Here you will find useful functions to **create series of numbers** to populate your tables and objects. These functions are also quite useful when you want to make a simulation or try functions on a random data set or on a test sample. Note that some functions return integers (numbers with no decimal) while other functions return numbers with (many) decimals.

is used to create a series of numbers ranging from X to Y:**X:Y**

[code language=”r”]

series1 <- 4:12

series1

series2 <- 12:4

series2[/code]

is used to create a sequence of numbers ranging from X to Y by increments of Z:**seq(from= X, to= Y, by= Z) **

[code language=”r”]

series1 <- seq(from= 2, to=18, by= 4)

series1

[/code]

returns a series of Y random numbers between 0 and 1:**runif(Y)**** **

[code language=”r”]

series1 <- runif(1)

series1

series2 <- runif(5)

series2

[/code]

returns a series of Y random numbers ranging from X to Z:**runif(Y, min=X, max=Z)**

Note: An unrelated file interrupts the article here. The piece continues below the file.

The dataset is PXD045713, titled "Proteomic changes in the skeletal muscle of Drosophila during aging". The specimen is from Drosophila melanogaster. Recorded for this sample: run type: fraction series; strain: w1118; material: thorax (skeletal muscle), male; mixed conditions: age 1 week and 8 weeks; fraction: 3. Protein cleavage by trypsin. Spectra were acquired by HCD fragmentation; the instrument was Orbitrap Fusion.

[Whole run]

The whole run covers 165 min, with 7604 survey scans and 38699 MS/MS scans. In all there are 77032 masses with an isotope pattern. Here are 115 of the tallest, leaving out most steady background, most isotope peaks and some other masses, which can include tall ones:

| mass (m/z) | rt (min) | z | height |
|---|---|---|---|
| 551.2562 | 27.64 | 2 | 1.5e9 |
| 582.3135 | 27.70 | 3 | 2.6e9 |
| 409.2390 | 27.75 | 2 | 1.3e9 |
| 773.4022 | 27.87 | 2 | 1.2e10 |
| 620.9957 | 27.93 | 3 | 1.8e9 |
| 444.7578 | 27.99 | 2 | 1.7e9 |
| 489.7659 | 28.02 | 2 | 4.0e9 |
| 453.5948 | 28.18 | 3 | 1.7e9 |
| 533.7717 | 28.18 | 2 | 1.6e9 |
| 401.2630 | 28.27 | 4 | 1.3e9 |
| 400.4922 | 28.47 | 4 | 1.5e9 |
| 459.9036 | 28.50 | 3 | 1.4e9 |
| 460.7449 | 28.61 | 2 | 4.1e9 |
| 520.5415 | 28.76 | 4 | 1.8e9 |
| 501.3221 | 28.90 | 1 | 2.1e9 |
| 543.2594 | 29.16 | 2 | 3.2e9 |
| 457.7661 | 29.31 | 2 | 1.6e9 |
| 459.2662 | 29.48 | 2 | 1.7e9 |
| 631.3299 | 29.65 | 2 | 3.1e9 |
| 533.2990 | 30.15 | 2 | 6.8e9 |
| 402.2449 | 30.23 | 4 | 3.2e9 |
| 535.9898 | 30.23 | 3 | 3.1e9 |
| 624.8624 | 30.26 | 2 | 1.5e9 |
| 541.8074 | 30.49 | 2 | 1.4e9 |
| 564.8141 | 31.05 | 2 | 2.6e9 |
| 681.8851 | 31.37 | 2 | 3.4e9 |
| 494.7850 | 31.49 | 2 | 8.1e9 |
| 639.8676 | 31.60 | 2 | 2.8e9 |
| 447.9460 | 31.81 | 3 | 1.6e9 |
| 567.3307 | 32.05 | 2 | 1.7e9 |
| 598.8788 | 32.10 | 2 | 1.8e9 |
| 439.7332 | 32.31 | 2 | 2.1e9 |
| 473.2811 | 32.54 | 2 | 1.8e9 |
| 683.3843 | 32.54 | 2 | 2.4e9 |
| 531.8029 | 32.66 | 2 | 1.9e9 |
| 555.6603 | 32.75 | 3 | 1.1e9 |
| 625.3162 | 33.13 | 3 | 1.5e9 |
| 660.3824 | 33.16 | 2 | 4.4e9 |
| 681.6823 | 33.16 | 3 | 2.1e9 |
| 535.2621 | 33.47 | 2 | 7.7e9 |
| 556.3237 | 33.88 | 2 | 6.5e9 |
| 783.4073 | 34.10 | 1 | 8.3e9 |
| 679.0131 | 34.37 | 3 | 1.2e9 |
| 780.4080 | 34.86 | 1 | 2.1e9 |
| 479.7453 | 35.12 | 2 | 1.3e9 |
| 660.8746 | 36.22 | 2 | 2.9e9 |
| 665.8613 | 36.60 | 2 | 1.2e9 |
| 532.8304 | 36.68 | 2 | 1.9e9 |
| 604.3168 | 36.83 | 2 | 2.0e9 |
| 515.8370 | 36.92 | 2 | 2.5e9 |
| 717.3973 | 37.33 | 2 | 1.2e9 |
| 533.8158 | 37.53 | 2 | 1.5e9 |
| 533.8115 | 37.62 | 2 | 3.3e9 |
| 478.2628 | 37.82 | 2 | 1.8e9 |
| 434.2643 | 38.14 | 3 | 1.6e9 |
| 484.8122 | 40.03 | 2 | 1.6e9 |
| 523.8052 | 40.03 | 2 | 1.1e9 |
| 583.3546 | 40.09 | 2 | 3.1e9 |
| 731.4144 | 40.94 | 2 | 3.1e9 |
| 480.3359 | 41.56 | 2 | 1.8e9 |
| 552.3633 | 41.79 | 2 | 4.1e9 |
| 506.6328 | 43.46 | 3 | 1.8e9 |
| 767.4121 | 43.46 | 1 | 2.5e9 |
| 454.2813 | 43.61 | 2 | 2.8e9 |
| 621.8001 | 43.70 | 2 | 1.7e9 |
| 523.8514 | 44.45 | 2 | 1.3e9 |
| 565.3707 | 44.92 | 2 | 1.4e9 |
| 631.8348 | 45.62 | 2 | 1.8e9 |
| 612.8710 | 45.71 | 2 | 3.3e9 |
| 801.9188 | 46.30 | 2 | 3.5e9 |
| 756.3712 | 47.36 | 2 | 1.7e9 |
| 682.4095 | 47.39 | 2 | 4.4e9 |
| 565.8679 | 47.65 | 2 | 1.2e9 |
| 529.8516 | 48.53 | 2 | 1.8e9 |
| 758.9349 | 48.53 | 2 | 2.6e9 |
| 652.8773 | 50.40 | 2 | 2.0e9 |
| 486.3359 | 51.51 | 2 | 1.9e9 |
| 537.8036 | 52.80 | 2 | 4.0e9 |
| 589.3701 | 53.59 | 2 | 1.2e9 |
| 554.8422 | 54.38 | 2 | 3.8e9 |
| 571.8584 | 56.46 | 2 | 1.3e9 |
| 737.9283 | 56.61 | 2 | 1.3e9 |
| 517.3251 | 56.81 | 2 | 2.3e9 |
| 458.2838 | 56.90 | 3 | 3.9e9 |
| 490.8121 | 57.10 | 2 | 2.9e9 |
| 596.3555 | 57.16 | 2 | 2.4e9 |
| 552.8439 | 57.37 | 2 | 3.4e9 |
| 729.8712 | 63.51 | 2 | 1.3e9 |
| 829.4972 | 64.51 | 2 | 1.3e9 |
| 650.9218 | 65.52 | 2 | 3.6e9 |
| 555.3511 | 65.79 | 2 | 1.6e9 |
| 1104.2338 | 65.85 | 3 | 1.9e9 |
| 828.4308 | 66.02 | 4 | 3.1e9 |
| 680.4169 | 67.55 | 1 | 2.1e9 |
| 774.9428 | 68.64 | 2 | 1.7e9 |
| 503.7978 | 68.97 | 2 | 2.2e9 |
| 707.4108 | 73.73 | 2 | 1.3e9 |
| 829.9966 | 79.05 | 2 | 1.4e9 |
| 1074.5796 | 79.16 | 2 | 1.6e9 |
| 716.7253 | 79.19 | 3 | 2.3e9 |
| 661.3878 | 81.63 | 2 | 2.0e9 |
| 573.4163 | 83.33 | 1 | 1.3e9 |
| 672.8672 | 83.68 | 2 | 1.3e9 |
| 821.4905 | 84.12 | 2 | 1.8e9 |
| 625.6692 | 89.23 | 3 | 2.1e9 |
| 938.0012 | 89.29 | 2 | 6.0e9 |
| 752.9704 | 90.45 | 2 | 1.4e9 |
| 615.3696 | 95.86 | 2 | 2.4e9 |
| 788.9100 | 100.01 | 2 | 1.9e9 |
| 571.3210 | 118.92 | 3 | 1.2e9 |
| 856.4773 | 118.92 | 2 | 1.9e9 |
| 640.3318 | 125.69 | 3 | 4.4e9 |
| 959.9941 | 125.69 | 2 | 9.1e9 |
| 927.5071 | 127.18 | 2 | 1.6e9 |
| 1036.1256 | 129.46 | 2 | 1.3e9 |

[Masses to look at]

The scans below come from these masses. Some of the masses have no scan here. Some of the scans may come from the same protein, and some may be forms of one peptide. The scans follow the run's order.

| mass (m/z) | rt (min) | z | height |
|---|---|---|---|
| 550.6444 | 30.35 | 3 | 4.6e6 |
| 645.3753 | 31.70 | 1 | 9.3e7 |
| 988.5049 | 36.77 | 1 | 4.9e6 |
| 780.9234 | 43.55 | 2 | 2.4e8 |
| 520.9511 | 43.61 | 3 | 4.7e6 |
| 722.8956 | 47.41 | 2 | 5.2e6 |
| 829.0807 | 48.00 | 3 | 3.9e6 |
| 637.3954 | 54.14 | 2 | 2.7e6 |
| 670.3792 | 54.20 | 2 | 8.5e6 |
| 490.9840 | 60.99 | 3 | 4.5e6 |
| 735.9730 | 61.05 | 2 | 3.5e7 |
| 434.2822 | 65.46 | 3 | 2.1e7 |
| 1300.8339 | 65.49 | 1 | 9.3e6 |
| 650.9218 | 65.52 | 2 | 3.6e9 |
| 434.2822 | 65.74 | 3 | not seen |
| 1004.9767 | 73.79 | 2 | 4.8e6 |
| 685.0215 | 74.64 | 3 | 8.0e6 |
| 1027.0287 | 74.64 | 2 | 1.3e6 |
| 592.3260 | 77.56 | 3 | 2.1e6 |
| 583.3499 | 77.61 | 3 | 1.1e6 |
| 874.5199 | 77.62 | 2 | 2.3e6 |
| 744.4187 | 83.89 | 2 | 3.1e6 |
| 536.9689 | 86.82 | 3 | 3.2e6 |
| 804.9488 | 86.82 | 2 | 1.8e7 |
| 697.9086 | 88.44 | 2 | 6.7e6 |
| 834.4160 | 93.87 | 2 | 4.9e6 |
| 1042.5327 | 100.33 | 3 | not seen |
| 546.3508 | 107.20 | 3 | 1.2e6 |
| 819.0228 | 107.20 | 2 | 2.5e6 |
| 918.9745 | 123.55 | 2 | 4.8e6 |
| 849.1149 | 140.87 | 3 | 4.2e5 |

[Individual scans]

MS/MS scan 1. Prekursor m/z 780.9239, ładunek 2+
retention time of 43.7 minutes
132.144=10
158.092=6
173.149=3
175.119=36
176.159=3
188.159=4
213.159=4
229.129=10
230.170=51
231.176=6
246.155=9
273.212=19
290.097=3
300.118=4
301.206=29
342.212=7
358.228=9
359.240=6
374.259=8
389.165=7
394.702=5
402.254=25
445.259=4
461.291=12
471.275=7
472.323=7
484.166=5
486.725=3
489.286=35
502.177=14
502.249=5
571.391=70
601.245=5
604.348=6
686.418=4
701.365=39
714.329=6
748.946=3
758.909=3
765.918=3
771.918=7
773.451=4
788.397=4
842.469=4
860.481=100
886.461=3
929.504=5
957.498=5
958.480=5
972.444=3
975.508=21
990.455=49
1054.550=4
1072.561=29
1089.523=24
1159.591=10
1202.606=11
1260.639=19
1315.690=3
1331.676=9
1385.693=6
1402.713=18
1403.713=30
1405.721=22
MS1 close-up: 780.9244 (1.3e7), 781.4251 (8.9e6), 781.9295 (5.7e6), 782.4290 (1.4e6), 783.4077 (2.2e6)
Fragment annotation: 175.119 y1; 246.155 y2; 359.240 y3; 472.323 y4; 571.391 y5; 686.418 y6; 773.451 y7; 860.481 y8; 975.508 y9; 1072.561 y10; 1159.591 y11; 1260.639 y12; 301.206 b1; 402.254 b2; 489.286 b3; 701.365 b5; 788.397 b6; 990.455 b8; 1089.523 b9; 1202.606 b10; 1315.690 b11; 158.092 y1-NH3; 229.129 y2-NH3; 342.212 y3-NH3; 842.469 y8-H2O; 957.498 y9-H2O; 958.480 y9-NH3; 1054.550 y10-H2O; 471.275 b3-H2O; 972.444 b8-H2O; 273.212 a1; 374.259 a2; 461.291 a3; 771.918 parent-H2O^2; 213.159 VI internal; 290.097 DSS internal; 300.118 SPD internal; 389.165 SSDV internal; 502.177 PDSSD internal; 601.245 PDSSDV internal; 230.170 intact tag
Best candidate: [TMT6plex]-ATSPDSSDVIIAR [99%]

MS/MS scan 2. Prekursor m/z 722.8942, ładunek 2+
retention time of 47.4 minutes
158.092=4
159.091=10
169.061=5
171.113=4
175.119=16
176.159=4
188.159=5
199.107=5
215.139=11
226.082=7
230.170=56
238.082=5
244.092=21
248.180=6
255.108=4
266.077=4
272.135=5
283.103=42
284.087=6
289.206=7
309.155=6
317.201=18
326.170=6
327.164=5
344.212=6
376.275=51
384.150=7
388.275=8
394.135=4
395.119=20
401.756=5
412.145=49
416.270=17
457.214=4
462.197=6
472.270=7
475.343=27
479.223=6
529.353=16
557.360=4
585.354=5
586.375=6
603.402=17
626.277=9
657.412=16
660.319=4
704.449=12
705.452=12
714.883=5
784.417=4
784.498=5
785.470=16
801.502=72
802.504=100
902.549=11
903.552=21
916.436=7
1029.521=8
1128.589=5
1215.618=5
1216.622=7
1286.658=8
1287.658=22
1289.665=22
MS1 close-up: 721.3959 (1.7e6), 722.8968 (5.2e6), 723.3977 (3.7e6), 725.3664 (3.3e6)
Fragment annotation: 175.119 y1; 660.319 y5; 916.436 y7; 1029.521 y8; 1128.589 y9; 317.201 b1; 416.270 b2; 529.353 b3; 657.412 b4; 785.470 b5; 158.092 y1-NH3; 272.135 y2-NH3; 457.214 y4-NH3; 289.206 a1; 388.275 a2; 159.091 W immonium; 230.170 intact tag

[code language=”r”]

series1 <- runif(5, min=10, max=100)

series1

[/code]

returns a series of Y random integers ranging from X to Z:**floor(runif(Y, min=X, max=Z))**

[code language=”r”]

series1 <- floor(runif(5, min=10, max=100))

series1

[/code]

NB: the function floor() rounds up the numbers by returning the largest integer not greater than the number to process.

** sample(X, Y, replace=T/F) **returns a sample of Y integers taken in the vector X.

`replace`

should be followed by either `TRUE`

or `FALSE`

. It defines whether or not the same data element can be chosen repeatedly in the sample.[code language=”r”]

series1 <- sample(1:10, 5, TRUE)

series1

[/code]

An interesting property of the function `sample()`

is that it can be used to shuffle a vector, something which can be useful for randomization of data elements. Simply omit the argument Y. In the following example, `sample()`

has kept, shuffled and printed all values between 1 and 10:

[code language=”r”]

series2 <- 1:10

series2

sample(series2)

[/code]

repeats X as many times as defined by Y. Note that **rep(X, Y)**`rep(X, each=Y)`

returns Y copies of the first item in X, then Y copies of the second item in X, then…

[code language=”r”]

series1 <- rep(5,3)

series1

series2 <- rep(1:5,3)

series2

series3 <- rep(1:5, each=3)

series3

[/code]